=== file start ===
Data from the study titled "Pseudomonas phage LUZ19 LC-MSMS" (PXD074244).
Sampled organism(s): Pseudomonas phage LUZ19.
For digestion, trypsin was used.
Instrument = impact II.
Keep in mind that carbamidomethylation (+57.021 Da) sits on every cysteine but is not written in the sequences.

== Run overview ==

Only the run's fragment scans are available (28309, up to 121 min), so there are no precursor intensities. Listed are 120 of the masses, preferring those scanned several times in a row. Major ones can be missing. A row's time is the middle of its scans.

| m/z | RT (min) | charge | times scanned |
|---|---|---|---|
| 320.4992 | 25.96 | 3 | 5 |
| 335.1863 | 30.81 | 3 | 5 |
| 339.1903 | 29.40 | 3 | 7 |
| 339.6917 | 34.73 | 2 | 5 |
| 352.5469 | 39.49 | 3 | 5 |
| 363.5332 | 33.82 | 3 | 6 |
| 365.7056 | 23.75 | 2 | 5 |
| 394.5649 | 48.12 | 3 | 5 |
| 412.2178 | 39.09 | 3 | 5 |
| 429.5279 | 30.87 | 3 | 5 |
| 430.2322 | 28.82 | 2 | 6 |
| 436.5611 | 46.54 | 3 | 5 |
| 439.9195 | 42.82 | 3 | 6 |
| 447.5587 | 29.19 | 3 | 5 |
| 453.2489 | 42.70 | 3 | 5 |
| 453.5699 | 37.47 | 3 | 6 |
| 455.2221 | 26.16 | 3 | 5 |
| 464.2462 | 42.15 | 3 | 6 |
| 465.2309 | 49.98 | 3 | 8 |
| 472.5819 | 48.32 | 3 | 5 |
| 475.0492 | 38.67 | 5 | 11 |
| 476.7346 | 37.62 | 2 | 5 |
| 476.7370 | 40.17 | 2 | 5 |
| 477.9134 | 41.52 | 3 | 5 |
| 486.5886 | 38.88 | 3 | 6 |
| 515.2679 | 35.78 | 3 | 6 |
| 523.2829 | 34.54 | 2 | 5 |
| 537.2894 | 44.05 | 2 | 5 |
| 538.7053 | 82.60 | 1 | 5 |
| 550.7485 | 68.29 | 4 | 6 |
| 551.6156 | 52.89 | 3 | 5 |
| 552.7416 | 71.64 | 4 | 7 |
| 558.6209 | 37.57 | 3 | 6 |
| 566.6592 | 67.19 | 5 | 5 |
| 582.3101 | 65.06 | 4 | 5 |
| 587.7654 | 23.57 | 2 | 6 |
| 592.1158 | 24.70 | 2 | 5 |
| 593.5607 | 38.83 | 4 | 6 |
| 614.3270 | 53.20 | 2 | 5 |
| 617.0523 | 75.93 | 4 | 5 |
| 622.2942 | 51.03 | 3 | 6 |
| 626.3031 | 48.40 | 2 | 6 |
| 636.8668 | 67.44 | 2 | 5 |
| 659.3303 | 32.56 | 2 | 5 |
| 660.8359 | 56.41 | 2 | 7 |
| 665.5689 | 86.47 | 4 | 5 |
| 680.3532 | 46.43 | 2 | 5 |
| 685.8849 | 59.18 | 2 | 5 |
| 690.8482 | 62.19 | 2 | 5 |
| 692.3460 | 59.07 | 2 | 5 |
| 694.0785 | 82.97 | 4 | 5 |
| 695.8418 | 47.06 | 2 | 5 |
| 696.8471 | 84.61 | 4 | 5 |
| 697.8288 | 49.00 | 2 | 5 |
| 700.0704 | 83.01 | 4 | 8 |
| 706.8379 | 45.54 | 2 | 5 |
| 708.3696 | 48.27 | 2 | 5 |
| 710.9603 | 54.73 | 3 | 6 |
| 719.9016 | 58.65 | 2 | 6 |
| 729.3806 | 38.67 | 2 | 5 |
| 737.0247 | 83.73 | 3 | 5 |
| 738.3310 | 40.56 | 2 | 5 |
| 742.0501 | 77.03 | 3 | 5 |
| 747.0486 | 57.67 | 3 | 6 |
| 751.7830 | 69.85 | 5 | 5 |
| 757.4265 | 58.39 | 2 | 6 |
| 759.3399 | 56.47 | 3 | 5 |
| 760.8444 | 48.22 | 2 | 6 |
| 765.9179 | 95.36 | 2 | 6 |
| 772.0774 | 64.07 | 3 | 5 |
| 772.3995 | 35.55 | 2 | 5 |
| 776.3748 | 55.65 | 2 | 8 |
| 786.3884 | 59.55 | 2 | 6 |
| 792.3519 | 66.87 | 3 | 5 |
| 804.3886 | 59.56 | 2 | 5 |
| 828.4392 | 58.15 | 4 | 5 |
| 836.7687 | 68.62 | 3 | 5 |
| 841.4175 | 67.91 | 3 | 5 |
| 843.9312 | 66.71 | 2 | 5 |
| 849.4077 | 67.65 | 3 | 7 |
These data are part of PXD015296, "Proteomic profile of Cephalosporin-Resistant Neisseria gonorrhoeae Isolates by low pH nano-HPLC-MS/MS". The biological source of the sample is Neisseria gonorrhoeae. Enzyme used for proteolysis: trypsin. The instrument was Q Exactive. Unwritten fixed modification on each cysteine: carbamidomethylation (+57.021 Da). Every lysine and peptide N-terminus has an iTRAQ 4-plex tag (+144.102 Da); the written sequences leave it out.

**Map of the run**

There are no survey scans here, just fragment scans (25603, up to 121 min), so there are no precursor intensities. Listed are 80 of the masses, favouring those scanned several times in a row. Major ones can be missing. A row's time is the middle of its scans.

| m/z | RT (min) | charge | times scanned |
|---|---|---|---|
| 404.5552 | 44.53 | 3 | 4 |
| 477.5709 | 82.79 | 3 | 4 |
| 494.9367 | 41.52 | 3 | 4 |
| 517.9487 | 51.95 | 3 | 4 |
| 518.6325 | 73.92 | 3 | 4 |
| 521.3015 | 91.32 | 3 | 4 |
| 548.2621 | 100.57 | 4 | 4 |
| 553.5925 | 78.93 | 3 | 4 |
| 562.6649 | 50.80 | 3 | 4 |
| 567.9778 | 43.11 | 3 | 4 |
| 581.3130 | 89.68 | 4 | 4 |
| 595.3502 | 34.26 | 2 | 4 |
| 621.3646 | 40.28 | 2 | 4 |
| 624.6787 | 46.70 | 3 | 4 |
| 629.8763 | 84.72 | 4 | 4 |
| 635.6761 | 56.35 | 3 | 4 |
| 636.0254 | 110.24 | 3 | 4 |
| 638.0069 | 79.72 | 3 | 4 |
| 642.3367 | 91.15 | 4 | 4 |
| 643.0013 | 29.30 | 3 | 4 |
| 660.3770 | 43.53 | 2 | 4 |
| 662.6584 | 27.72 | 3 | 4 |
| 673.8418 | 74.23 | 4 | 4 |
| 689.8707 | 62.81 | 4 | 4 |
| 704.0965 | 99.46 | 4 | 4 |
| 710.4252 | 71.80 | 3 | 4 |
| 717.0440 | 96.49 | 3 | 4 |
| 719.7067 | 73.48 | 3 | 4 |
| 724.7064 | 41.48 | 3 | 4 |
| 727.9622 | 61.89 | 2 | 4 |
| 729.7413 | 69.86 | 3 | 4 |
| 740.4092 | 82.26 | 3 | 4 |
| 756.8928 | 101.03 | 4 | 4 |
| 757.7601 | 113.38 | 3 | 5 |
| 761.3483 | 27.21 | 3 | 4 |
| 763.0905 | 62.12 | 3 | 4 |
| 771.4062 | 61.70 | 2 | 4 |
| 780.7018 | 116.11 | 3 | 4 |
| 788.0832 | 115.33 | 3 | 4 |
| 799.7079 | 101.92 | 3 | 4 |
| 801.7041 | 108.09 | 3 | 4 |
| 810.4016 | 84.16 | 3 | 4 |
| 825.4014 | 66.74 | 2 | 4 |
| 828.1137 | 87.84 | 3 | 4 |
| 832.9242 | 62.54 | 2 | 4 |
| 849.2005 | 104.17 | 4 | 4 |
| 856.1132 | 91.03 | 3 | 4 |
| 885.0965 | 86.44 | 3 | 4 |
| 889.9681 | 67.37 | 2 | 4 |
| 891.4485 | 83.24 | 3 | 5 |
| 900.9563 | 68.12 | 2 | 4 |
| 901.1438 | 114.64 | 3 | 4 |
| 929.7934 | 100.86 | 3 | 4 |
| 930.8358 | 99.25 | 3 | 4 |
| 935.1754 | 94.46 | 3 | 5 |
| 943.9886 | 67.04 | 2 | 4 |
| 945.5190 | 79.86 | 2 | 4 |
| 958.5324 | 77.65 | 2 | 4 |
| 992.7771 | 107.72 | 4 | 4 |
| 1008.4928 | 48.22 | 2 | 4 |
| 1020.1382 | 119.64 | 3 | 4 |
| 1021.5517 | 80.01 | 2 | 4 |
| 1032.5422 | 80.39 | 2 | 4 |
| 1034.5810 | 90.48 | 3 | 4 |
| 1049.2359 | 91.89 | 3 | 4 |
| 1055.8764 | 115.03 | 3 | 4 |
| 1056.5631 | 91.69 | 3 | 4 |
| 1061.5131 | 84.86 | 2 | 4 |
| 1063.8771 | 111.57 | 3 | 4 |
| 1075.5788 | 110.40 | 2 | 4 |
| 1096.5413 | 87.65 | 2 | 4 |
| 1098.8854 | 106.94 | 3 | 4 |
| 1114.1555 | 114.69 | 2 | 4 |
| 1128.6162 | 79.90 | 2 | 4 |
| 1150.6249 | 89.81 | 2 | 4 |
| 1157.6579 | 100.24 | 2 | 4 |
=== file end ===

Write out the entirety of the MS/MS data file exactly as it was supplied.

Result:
Data from the study titled "Pseudomonas phage LUZ19 LC-MSMS" (PXD074244).
Sampled organism(s): Pseudomonas phage LUZ19.
For digestion, trypsin was used.
Instrument = impact II.
Keep in mind that carbamidomethylation (+57.021 Da) sits on every cysteine but is not written in the sequences.

== Run overview ==

Only the run's fragment scans are available (28309, up to 121 min), so there are no precursor intensities. Listed are 120 of the masses, preferring those scanned several times in a row. Major ones can be missing. A row's time is the middle of its scans.

| m/z | RT (min) | charge | times scanned |
|---|---|---|---|
| 320.4992 | 25.96 | 3 | 5 |
| 335.1863 | 30.81 | 3 | 5 |
| 339.1903 | 29.40 | 3 | 7 |
| 339.6917 | 34.73 | 2 | 5 |
| 352.5469 | 39.49 | 3 | 5 |
| 363.5332 | 33.82 | 3 | 6 |
| 365.7056 | 23.75 | 2 | 5 |
| 394.5649 | 48.12 | 3 | 5 |
| 412.2178 | 39.09 | 3 | 5 |
| 429.5279 | 30.87 | 3 | 5 |
| 430.2322 | 28.82 | 2 | 6 |
| 436.5611 | 46.54 | 3 | 5 |
| 439.9195 | 42.82 | 3 | 6 |
| 447.5587 | 29.19 | 3 | 5 |
| 453.2489 | 42.70 | 3 | 5 |
| 453.5699 | 37.47 | 3 | 6 |
| 455.2221 | 26.16 | 3 | 5 |
| 464.2462 | 42.15 | 3 | 6 |
| 465.2309 | 49.98 | 3 | 8 |
| 472.5819 | 48.32 | 3 | 5 |
| 475.0492 | 38.67 | 5 | 11 |
| 476.7346 | 37.62 | 2 | 5 |
| 476.7370 | 40.17 | 2 | 5 |
| 477.9134 | 41.52 | 3 | 5 |
| 486.5886 | 38.88 | 3 | 6 |
| 515.2679 | 35.78 | 3 | 6 |
| 523.2829 | 34.54 | 2 | 5 |
| 537.2894 | 44.05 | 2 | 5 |
| 538.7053 | 82.60 | 1 | 5 |
| 550.7485 | 68.29 | 4 | 6 |
| 551.6156 | 52.89 | 3 | 5 |
| 552.7416 | 71.64 | 4 | 7 |
| 558.6209 | 37.57 | 3 | 6 |
| 566.6592 | 67.19 | 5 | 5 |
| 582.3101 | 65.06 | 4 | 5 |
| 587.7654 | 23.57 | 2 | 6 |
| 592.1158 | 24.70 | 2 | 5 |
| 593.5607 | 38.83 | 4 | 6 |
| 614.3270 | 53.20 | 2 | 5 |
| 617.0523 | 75.93 | 4 | 5 |
| 622.2942 | 51.03 | 3 | 6 |
| 626.3031 | 48.40 | 2 | 6 |
| 636.8668 | 67.44 | 2 | 5 |
| 659.3303 | 32.56 | 2 | 5 |
| 660.8359 | 56.41 | 2 | 7 |
| 665.5689 | 86.47 | 4 | 5 |
| 680.3532 | 46.43 | 2 | 5 |
| 685.8849 | 59.18 | 2 | 5 |
| 690.8482 | 62.19 | 2 | 5 |
| 692.3460 | 59.07 | 2 | 5 |
| 694.0785 | 82.97 | 4 | 5 |
| 695.8418 | 47.06 | 2 | 5 |
| 696.8471 | 84.61 | 4 | 5 |
| 697.8288 | 49.00 | 2 | 5 |
| 700.0704 | 83.01 | 4 | 8 |
| 706.8379 | 45.54 | 2 | 5 |
| 708.3696 | 48.27 | 2 | 5 |
| 710.9603 | 54.73 | 3 | 6 |
| 719.9016 | 58.65 | 2 | 6 |
| 729.3806 | 38.67 | 2 | 5 |
| 737.0247 | 83.73 | 3 | 5 |
| 738.3310 | 40.56 | 2 | 5 |
| 742.0501 | 77.03 | 3 | 5 |
| 747.0486 | 57.67 | 3 | 6 |
| 751.7830 | 69.85 | 5 | 5 |
| 757.4265 | 58.39 | 2 | 6 |
| 759.3399 | 56.47 | 3 | 5 |
| 760.8444 | 48.22 | 2 | 6 |
| 765.9179 | 95.36 | 2 | 6 |
| 772.0774 | 64.07 | 3 | 5 |
| 772.3995 | 35.55 | 2 | 5 |
| 776.3748 | 55.65 | 2 | 8 |
| 786.3884 | 59.55 | 2 | 6 |
| 792.3519 | 66.87 | 3 | 5 |
| 804.3886 | 59.56 | 2 | 5 |
| 828.4392 | 58.15 | 4 | 5 |
| 836.7687 | 68.62 | 3 | 5 |
| 841.4175 | 67.91 | 3 | 5 |
| 843.9312 | 66.71 | 2 | 5 |
| 849.4077 | 67.65 | 3 | 7 |
These data are part of PXD015296, "Proteomic profile of Cephalosporin-Resistant Neisseria gonorrhoeae Isolates by low pH nano-HPLC-MS/MS". The biological source of the sample is Neisseria gonorrhoeae. Enzyme used for proteolysis: trypsin. The instrument was Q Exactive. Unwritten fixed modification on each cysteine: carbamidomethylation (+57.021 Da). Every lysine and peptide N-terminus has an iTRAQ 4-plex tag (+144.102 Da); the written sequences leave it out.

**Map of the run**

There are no survey scans here, just fragment scans (25603, up to 121 min), so there are no precursor intensities. Listed are 80 of the masses, favouring those scanned several times in a row. Major ones can be missing. A row's time is the middle of its scans.

| m/z | RT (min) | charge | times scanned |
|---|---|---|---|
| 404.5552 | 44.53 | 3 | 4 |
| 477.5709 | 82.79 | 3 | 4 |
| 494.9367 | 41.52 | 3 | 4 |
| 517.9487 | 51.95 | 3 | 4 |
| 518.6325 | 73.92 | 3 | 4 |
| 521.3015 | 91.32 | 3 | 4 |
| 548.2621 | 100.57 | 4 | 4 |
| 553.5925 | 78.93 | 3 | 4 |
| 562.6649 | 50.80 | 3 | 4 |
| 567.9778 | 43.11 | 3 | 4 |
| 581.3130 | 89.68 | 4 | 4 |
| 595.3502 | 34.26 | 2 | 4 |
| 621.3646 | 40.28 | 2 | 4 |
| 624.6787 | 46.70 | 3 | 4 |
| 629.8763 | 84.72 | 4 | 4 |
| 635.6761 | 56.35 | 3 | 4 |
| 636.0254 | 110.24 | 3 | 4 |
| 638.0069 | 79.72 | 3 | 4 |
| 642.3367 | 91.15 | 4 | 4 |
| 643.0013 | 29.30 | 3 | 4 |
| 660.3770 | 43.53 | 2 | 4 |
| 662.6584 | 27.72 | 3 | 4 |
| 673.8418 | 74.23 | 4 | 4 |
| 689.8707 | 62.81 | 4 | 4 |
| 704.0965 | 99.46 | 4 | 4 |
| 710.4252 | 71.80 | 3 | 4 |
| 717.0440 | 96.49 | 3 | 4 |
| 719.7067 | 73.48 | 3 | 4 |
| 724.7064 | 41.48 | 3 | 4 |
| 727.9622 | 61.89 | 2 | 4 |
| 729.7413 | 69.86 | 3 | 4 |
| 740.4092 | 82.26 | 3 | 4 |
| 756.8928 | 101.03 | 4 | 4 |
| 757.7601 | 113.38 | 3 | 5 |
| 761.3483 | 27.21 | 3 | 4 |
| 763.0905 | 62.12 | 3 | 4 |
| 771.4062 | 61.70 | 2 | 4 |
| 780.7018 | 116.11 | 3 | 4 |
| 788.0832 | 115.33 | 3 | 4 |
| 799.7079 | 101.92 | 3 | 4 |
| 801.7041 | 108.09 | 3 | 4 |
| 810.4016 | 84.16 | 3 | 4 |
| 825.4014 | 66.74 | 2 | 4 |
| 828.1137 | 87.84 | 3 | 4 |
| 832.9242 | 62.54 | 2 | 4 |
| 849.2005 | 104.17 | 4 | 4 |
| 856.1132 | 91.03 | 3 | 4 |
| 885.0965 | 86.44 | 3 | 4 |
| 889.9681 | 67.37 | 2 | 4 |
| 891.4485 | 83.24 | 3 | 5 |
| 900.9563 | 68.12 | 2 | 4 |
| 901.1438 | 114.64 | 3 | 4 |
| 929.7934 | 100.86 | 3 | 4 |
| 930.8358 | 99.25 | 3 | 4 |
| 935.1754 | 94.46 | 3 | 5 |
| 943.9886 | 67.04 | 2 | 4 |
| 945.5190 | 79.86 | 2 | 4 |
| 958.5324 | 77.65 | 2 | 4 |
| 992.7771 | 107.72 | 4 | 4 |
| 1008.4928 | 48.22 | 2 | 4 |
| 1020.1382 | 119.64 | 3 | 4 |
| 1021.5517 | 80.01 | 2 | 4 |
| 1032.5422 | 80.39 | 2 | 4 |
| 1034.5810 | 90.48 | 3 | 4 |
| 1049.2359 | 91.89 | 3 | 4 |
| 1055.8764 | 115.03 | 3 | 4 |
| 1056.5631 | 91.69 | 3 | 4 |
| 1061.5131 | 84.86 | 2 | 4 |
| 1063.8771 | 111.57 | 3 | 4 |
| 1075.5788 | 110.40 | 2 | 4 |
| 1096.5413 | 87.65 | 2 | 4 |
| 1098.8854 | 106.94 | 3 | 4 |
| 1114.1555 | 114.69 | 2 | 4 |
| 1128.6162 | 79.90 | 2 | 4 |
| 1150.6249 | 89.81 | 2 | 4 |
| 1157.6579 | 100.24 | 2 | 4 |